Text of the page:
J. T. Murphy

Tomsky’s Appeal to Workers

Anglo-Russian Questions That Are Being Asked

Source: Workers’ Life, July 15, 1927
Publisher: Communist Party of Great Britain
Transcription/Markup: Brian Reid
Public Domain: Marxists Internet Archive (2008). You may freely copy, distribute, display and perform this work; as well as make derivative and commercial works. Please credit “Marxists Internet Archive” as your source.

Moscow, Monday

In his report to the All-Union Central Council of Trade Unions, Tomsky said that particular significance was attached to the Anglo-Russian Committee in view of the international situation. For this reason a number of concessions had been made to the British General Council, though Tomsky had definitely refused to surrender his right to freedom of speech.

At a preliminary meeting in Berlin on June 17 the British representatives came, not to discuss the question of war but to simply discuss Tomsky’s interview with Workers’s Life on the Trades’ Union Bill, which, said Citrine and Hicks, was “interference in British affairs.”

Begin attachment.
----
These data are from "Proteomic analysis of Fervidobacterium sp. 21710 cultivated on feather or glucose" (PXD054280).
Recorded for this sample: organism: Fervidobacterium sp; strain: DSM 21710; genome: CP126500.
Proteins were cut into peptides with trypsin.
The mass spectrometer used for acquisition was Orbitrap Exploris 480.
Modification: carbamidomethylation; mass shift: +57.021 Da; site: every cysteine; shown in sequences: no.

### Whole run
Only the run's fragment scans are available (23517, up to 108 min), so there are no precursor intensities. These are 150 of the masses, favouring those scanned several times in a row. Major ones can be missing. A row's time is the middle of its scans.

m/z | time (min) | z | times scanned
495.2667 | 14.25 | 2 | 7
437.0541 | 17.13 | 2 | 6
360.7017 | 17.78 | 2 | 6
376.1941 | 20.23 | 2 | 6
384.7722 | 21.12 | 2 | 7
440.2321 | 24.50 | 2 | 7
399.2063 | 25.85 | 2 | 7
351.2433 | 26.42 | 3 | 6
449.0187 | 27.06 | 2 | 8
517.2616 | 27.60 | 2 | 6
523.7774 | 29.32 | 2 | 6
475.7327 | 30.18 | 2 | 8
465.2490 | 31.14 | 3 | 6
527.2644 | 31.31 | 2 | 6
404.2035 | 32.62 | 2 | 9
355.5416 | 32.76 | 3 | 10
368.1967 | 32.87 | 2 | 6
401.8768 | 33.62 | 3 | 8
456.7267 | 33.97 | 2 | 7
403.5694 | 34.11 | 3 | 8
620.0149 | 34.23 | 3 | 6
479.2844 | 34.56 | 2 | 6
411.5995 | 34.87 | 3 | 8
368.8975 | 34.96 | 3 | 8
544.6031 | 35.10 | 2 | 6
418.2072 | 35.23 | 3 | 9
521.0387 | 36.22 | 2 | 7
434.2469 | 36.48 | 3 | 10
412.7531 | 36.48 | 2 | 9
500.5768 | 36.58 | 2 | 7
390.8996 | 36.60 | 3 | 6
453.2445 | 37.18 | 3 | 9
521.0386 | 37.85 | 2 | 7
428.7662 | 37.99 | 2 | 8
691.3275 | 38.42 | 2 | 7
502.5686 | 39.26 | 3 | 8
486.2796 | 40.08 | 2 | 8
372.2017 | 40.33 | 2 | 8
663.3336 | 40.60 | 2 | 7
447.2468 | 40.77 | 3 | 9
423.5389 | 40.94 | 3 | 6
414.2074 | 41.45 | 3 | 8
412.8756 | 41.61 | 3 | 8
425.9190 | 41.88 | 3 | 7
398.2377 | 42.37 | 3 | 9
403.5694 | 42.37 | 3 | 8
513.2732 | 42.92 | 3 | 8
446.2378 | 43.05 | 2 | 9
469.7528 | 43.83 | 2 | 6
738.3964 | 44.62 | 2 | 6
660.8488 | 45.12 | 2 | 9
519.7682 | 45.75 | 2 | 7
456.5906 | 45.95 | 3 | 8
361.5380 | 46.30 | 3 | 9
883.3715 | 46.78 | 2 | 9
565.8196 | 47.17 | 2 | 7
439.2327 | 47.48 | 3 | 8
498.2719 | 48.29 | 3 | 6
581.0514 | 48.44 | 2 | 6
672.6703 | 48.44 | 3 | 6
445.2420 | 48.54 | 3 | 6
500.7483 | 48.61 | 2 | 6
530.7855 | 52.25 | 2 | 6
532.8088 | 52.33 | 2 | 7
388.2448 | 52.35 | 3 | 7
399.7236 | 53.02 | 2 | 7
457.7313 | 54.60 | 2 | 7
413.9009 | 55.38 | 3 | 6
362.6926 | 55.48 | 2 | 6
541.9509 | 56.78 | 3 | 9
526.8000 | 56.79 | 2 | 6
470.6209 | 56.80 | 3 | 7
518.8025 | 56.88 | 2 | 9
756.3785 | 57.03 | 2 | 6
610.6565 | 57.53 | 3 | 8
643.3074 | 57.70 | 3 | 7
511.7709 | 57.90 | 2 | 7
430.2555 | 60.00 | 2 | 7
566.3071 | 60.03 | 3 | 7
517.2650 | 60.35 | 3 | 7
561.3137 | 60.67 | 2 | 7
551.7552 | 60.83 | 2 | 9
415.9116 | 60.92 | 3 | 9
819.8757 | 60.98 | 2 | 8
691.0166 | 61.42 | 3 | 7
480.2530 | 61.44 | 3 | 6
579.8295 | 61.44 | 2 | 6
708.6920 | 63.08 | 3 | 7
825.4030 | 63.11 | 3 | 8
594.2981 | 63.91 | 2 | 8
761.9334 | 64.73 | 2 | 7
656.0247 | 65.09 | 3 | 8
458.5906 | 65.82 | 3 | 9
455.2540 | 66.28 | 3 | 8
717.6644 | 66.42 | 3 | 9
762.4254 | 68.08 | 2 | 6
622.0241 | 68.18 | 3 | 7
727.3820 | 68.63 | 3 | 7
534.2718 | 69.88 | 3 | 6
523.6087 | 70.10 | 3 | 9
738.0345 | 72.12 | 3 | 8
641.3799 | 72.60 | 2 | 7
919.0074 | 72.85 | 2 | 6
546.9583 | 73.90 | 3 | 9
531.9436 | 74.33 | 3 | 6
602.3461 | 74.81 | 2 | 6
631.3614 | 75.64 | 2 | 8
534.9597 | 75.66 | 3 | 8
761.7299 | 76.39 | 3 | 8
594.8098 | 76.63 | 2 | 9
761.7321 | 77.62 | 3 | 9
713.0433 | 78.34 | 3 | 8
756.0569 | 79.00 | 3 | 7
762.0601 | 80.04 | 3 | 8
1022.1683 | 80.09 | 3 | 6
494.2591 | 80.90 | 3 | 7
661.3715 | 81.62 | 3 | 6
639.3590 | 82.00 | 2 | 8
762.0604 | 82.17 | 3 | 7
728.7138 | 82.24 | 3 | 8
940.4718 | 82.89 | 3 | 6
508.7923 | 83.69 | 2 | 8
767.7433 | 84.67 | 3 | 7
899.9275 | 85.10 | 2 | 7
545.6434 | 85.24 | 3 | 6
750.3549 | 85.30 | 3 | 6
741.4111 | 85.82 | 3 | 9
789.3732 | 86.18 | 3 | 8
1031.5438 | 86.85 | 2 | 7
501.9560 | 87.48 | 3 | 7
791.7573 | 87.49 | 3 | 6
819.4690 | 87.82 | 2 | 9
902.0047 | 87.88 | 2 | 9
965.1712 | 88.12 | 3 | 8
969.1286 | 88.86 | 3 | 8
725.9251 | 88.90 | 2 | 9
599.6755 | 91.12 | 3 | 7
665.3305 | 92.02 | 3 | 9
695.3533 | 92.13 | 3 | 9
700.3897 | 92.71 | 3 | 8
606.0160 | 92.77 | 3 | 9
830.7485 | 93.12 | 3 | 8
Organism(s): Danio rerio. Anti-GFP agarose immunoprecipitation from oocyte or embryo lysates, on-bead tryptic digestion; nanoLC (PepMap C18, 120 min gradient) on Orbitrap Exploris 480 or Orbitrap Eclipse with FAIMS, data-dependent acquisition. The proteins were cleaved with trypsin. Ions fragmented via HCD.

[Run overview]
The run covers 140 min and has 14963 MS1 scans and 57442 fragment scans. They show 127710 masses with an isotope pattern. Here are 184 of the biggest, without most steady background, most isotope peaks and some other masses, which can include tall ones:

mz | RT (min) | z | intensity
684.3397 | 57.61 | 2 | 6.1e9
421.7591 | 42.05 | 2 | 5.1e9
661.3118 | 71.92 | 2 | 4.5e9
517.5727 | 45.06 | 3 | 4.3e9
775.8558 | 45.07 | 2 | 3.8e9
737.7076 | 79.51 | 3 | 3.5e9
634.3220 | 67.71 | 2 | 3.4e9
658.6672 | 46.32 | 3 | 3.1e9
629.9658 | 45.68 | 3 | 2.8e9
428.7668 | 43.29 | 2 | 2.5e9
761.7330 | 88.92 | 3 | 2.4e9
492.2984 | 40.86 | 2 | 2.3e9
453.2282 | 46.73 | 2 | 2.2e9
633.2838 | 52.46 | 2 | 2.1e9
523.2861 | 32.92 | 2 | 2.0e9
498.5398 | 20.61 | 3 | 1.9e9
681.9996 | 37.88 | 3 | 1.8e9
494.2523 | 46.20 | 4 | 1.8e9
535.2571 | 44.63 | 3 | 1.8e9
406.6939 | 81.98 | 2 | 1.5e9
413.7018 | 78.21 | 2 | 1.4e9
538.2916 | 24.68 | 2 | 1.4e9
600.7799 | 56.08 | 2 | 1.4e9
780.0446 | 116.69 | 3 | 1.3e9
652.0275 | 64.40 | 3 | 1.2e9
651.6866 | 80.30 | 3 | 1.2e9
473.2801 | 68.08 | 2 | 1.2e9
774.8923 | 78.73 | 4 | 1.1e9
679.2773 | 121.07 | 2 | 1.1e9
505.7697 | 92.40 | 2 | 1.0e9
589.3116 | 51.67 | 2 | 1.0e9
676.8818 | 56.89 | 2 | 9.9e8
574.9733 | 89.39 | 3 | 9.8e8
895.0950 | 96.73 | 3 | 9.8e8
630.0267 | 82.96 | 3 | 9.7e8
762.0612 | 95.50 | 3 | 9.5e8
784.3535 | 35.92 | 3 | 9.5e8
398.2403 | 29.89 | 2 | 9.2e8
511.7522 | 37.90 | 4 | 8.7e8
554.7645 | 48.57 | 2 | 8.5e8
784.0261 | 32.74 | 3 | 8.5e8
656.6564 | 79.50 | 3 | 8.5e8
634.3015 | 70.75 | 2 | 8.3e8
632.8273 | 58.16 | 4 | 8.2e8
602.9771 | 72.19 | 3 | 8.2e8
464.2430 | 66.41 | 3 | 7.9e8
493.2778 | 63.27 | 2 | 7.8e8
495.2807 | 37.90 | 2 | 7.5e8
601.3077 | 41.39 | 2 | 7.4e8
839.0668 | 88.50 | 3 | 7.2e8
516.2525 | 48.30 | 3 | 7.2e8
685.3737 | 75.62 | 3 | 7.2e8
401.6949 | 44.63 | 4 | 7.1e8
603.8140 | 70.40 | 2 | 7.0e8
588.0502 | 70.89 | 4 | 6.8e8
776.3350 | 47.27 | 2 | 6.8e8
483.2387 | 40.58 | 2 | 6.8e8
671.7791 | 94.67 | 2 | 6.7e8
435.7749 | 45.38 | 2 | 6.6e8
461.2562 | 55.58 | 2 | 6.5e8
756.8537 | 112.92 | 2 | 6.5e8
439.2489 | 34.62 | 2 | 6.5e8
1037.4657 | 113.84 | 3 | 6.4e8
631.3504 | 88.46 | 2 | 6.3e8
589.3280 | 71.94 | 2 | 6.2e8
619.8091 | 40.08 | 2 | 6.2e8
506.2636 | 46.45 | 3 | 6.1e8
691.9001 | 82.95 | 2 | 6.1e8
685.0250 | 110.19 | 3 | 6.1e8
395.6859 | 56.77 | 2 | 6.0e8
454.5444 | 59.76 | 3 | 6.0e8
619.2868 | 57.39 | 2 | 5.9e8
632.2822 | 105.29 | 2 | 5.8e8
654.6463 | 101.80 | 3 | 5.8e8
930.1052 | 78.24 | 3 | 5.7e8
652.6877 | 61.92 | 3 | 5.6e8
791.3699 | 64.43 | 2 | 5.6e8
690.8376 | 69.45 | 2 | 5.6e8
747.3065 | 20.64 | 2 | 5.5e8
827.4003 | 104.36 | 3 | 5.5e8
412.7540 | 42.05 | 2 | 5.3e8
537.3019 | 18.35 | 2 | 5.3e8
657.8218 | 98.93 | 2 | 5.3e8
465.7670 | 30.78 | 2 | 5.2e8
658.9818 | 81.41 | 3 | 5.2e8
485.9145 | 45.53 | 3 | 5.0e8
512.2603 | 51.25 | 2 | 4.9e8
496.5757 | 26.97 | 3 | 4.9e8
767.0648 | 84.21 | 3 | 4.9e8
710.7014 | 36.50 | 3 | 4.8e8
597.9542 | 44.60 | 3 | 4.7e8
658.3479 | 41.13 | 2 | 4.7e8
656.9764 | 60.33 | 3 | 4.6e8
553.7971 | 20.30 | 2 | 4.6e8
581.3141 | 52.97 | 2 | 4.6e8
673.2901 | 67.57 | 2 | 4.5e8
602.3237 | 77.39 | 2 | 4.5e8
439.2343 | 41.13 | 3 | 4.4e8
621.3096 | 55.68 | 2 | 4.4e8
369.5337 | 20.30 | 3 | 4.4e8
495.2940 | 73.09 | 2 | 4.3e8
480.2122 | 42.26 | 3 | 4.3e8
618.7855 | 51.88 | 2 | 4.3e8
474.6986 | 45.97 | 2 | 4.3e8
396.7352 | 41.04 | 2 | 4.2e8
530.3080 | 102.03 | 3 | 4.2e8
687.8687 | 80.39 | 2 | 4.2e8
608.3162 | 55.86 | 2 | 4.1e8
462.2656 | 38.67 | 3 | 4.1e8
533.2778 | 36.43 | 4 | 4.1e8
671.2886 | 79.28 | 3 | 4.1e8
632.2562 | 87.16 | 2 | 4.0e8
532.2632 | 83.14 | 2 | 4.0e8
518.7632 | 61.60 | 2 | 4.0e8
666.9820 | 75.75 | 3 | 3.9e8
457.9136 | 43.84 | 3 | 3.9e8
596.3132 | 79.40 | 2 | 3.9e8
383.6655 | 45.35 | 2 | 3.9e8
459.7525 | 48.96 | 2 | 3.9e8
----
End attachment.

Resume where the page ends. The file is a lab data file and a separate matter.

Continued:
No Plain Answer

The Russian representatives, however, insisted on the necessity for the struggle against war and protested against the General Council’s failure to call the Anglo-Russian Committee. It was more harmful to postpone the meeting than to refuse openly to call it. The General Council’s procrastination showed insincerity and lack of good faith, and could only mean that the General Council wanted to break up the Committee. The workers wanted to be clear: Does or does not the Anglo-Russian Committee exist? Why is it inactive? And who is responsible for this inactivity?

The British representatives gave no plain reply to this.

Continuing, Tomsky said that the Russian worker had helped the miners, despite the General Council, to the extent of 1,000,000 and would he]p all workers’ whenever and wherever help was needed. “Let the workers of Britain,” he said, “and the workers had helped the miners, despite the and the policy of the General Council. We are not afraid of their judgment.